|El Greco The Cleansing of the Temple (1600)|
At first sight the readings for this Sunday appear somewhat disconnected, and it is true that there is no one theme running through them. Nevertheless, they are importantly related. Taken together they present once again an idea that is central to the teachings of Jesus, and to the Christian faith. This is the doctrine that Jesus came, not to overturn or to displace the Jewish Law, but to bring it to its fulfillment.
The Old Testament reading reminds us of just what that Law is – the Ten Commandments that God gave to Moses on Mount Sinai. The relationship thereby created between God and his
people was covenantal -- God would honor and protect those who kept this Law
and punish those who did not. That is partly why, as writes in the Epistle, the Cross is a
stumbling block to serious Jews. If Jesus is the very embodiment of God’s Law,
how could he have ended up like a common criminal? St Paul
In this week’s Gospel Jesus himself provides the answer when he ‘cleanses’ the temple in Jerusalem. John places this episode, not just before the story of Christ’s suffering, death and resurrection as the other Evangelists do, but right at the start of his ministry. He thereby declares it to be key to the meaning of the Incarnation. The Temple in Jerusalem was the focal point of faith in God, but it had become degraded, so degraded in fact that it needed radical renewal. Strange though it must sound, Jesus himself is its renewal. The Body of Christ is the new temple, and his death on the Cross replaces the daily round of animal sacrifices that took place there. The Crucifixion (as the Book of Common Prayer says) is the one perfect and sufficient sacrifice for the sins, not of the Jewish people only, but for the whole world.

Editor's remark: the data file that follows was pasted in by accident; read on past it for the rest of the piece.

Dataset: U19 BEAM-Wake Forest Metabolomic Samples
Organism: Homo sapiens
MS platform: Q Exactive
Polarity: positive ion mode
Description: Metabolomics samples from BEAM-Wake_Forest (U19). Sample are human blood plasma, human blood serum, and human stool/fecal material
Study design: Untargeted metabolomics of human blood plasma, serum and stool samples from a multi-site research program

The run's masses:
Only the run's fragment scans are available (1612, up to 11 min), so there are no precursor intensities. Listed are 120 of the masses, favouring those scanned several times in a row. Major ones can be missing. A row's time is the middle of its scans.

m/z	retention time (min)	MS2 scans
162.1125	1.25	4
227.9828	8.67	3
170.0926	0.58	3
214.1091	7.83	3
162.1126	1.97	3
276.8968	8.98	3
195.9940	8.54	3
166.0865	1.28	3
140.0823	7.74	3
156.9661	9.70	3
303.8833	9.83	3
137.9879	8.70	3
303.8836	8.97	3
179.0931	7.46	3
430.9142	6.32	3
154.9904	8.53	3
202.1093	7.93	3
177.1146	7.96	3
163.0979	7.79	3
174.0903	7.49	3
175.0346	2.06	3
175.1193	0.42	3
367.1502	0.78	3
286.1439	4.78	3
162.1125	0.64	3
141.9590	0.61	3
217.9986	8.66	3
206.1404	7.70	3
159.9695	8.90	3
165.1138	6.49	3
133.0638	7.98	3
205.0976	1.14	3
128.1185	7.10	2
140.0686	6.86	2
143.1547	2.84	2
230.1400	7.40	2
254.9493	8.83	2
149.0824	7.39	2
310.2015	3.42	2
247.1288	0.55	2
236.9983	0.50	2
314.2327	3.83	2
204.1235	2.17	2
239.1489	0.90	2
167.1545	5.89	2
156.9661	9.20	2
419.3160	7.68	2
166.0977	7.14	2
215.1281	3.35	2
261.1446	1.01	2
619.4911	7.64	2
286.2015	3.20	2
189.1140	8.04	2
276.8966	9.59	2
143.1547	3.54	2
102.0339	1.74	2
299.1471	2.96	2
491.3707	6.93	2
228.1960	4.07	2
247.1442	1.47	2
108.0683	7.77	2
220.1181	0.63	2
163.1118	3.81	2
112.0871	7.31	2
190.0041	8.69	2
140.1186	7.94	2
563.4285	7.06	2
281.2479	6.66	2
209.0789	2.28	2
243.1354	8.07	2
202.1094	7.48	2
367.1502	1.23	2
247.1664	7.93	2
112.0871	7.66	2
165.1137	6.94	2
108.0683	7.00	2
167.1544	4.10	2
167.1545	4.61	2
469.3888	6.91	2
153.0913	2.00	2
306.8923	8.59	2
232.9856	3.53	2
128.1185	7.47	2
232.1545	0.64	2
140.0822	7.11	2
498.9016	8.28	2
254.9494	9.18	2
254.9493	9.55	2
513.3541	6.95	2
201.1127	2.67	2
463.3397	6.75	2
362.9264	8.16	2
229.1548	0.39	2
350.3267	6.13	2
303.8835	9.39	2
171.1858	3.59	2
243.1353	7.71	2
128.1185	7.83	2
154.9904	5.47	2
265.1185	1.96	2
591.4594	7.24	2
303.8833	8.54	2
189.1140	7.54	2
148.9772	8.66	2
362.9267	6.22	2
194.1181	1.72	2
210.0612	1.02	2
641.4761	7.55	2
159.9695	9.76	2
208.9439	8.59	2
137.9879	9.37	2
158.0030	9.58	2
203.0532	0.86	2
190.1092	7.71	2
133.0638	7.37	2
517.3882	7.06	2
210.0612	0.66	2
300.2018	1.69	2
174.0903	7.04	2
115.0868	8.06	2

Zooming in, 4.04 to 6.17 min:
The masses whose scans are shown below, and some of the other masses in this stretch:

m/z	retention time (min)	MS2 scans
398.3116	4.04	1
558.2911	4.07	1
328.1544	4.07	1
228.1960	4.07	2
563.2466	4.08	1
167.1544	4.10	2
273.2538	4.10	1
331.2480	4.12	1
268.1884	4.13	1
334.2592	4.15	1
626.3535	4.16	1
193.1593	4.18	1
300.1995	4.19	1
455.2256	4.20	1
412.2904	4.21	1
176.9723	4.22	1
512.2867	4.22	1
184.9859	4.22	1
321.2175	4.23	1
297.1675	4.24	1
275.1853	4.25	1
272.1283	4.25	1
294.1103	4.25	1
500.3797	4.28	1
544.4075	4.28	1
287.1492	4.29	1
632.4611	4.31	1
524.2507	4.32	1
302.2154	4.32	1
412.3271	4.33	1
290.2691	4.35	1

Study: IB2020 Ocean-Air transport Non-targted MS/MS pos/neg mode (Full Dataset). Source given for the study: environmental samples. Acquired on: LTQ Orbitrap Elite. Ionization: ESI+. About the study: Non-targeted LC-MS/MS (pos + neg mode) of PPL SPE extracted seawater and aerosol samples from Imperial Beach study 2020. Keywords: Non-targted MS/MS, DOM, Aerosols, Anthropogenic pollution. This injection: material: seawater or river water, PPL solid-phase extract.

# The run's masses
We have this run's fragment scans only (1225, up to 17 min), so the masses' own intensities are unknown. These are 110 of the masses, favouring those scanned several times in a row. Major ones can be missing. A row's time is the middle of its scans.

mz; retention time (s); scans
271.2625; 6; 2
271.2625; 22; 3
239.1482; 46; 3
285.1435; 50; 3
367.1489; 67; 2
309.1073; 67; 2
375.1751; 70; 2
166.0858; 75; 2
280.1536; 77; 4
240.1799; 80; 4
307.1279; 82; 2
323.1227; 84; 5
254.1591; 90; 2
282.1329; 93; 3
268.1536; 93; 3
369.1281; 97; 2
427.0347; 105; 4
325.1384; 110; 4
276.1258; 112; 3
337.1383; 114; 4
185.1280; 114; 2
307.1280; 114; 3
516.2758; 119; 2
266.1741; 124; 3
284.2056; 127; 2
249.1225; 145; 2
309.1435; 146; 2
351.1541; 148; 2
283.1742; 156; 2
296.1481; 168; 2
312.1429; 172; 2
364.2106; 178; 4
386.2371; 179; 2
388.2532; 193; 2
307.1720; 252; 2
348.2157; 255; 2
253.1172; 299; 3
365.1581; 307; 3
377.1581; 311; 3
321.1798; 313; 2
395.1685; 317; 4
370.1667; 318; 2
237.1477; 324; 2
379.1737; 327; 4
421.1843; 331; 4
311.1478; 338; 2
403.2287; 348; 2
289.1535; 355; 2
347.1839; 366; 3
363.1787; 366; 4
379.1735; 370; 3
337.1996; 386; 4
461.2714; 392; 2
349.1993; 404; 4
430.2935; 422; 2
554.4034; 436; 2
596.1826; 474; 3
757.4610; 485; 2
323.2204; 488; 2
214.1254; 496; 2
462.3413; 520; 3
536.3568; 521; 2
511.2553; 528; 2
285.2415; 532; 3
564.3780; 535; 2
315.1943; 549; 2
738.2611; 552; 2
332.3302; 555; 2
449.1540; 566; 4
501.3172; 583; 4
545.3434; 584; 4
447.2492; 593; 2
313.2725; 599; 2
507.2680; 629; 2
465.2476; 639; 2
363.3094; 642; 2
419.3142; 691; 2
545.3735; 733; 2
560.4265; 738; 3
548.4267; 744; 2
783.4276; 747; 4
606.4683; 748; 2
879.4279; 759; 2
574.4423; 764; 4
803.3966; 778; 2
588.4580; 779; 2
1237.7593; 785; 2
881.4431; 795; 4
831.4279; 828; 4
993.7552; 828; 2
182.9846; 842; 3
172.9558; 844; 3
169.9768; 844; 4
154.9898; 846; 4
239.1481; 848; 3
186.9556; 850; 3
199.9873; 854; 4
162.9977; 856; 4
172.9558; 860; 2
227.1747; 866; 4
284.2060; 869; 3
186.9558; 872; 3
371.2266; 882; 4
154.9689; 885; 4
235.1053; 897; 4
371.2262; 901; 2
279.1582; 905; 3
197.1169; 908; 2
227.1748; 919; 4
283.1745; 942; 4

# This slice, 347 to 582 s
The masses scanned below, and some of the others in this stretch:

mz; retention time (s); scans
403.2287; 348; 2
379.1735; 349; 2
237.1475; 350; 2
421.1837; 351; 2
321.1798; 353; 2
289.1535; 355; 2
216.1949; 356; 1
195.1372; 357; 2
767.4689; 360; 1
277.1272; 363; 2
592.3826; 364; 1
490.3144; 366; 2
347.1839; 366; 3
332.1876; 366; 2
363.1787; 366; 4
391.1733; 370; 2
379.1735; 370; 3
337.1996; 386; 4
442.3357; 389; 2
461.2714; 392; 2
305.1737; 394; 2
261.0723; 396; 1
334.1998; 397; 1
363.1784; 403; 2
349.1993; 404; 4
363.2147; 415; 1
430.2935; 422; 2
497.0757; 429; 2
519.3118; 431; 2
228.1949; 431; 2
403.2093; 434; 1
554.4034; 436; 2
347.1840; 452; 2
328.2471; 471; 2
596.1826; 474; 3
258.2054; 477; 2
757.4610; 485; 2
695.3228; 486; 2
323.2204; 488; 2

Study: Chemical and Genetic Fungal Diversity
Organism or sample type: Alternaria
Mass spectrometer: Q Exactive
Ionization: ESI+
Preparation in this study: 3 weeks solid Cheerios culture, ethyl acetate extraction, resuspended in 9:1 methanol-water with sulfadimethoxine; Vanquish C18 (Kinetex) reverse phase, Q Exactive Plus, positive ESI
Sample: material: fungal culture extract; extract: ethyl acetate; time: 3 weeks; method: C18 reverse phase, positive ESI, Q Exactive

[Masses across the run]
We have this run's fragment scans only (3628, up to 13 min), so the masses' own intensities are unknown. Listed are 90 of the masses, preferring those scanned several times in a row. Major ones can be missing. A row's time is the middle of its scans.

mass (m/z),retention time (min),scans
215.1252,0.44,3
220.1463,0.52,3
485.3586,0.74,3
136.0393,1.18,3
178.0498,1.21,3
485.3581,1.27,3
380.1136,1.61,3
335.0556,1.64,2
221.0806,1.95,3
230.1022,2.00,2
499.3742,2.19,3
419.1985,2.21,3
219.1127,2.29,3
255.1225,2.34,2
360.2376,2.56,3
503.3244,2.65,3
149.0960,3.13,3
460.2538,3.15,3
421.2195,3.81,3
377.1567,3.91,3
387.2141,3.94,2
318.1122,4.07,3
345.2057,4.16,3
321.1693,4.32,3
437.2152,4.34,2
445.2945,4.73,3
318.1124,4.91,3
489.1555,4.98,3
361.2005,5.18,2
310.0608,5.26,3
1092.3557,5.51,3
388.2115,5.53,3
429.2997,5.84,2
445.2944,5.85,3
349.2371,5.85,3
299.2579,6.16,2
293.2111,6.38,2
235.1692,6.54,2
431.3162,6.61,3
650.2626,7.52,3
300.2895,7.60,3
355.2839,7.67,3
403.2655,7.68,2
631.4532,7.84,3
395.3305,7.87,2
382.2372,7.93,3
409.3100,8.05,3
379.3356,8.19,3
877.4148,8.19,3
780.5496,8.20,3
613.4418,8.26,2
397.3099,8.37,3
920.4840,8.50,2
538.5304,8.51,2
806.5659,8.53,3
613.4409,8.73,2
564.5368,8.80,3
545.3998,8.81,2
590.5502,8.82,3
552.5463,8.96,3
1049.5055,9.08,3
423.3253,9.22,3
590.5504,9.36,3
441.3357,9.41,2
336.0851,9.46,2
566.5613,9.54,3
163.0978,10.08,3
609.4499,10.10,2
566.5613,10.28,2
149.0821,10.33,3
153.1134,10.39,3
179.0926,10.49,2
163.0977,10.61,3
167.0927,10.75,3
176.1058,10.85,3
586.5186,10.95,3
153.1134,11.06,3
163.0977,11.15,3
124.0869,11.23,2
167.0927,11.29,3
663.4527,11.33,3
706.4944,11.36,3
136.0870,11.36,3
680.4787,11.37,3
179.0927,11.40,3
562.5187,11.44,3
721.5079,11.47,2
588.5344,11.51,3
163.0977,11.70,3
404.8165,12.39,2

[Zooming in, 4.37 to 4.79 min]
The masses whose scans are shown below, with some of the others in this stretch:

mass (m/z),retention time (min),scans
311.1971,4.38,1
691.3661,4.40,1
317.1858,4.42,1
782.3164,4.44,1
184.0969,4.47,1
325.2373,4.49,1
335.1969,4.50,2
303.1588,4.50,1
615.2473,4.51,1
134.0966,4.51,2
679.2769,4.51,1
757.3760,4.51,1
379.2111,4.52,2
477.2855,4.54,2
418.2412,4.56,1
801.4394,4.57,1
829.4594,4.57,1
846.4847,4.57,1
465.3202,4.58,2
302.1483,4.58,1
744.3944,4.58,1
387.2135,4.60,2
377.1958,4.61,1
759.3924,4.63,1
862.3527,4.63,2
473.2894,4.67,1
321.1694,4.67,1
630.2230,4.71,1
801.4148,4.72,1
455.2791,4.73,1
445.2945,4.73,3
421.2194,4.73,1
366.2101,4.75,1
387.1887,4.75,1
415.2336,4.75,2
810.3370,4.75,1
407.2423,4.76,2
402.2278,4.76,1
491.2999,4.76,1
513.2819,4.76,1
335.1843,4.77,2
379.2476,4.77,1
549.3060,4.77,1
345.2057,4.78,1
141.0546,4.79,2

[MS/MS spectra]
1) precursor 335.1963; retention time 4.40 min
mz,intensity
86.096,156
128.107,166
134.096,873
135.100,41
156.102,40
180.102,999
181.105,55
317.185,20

In Christ, everyone, irrespective of ethnic background, can enter the company of God’s chosen people.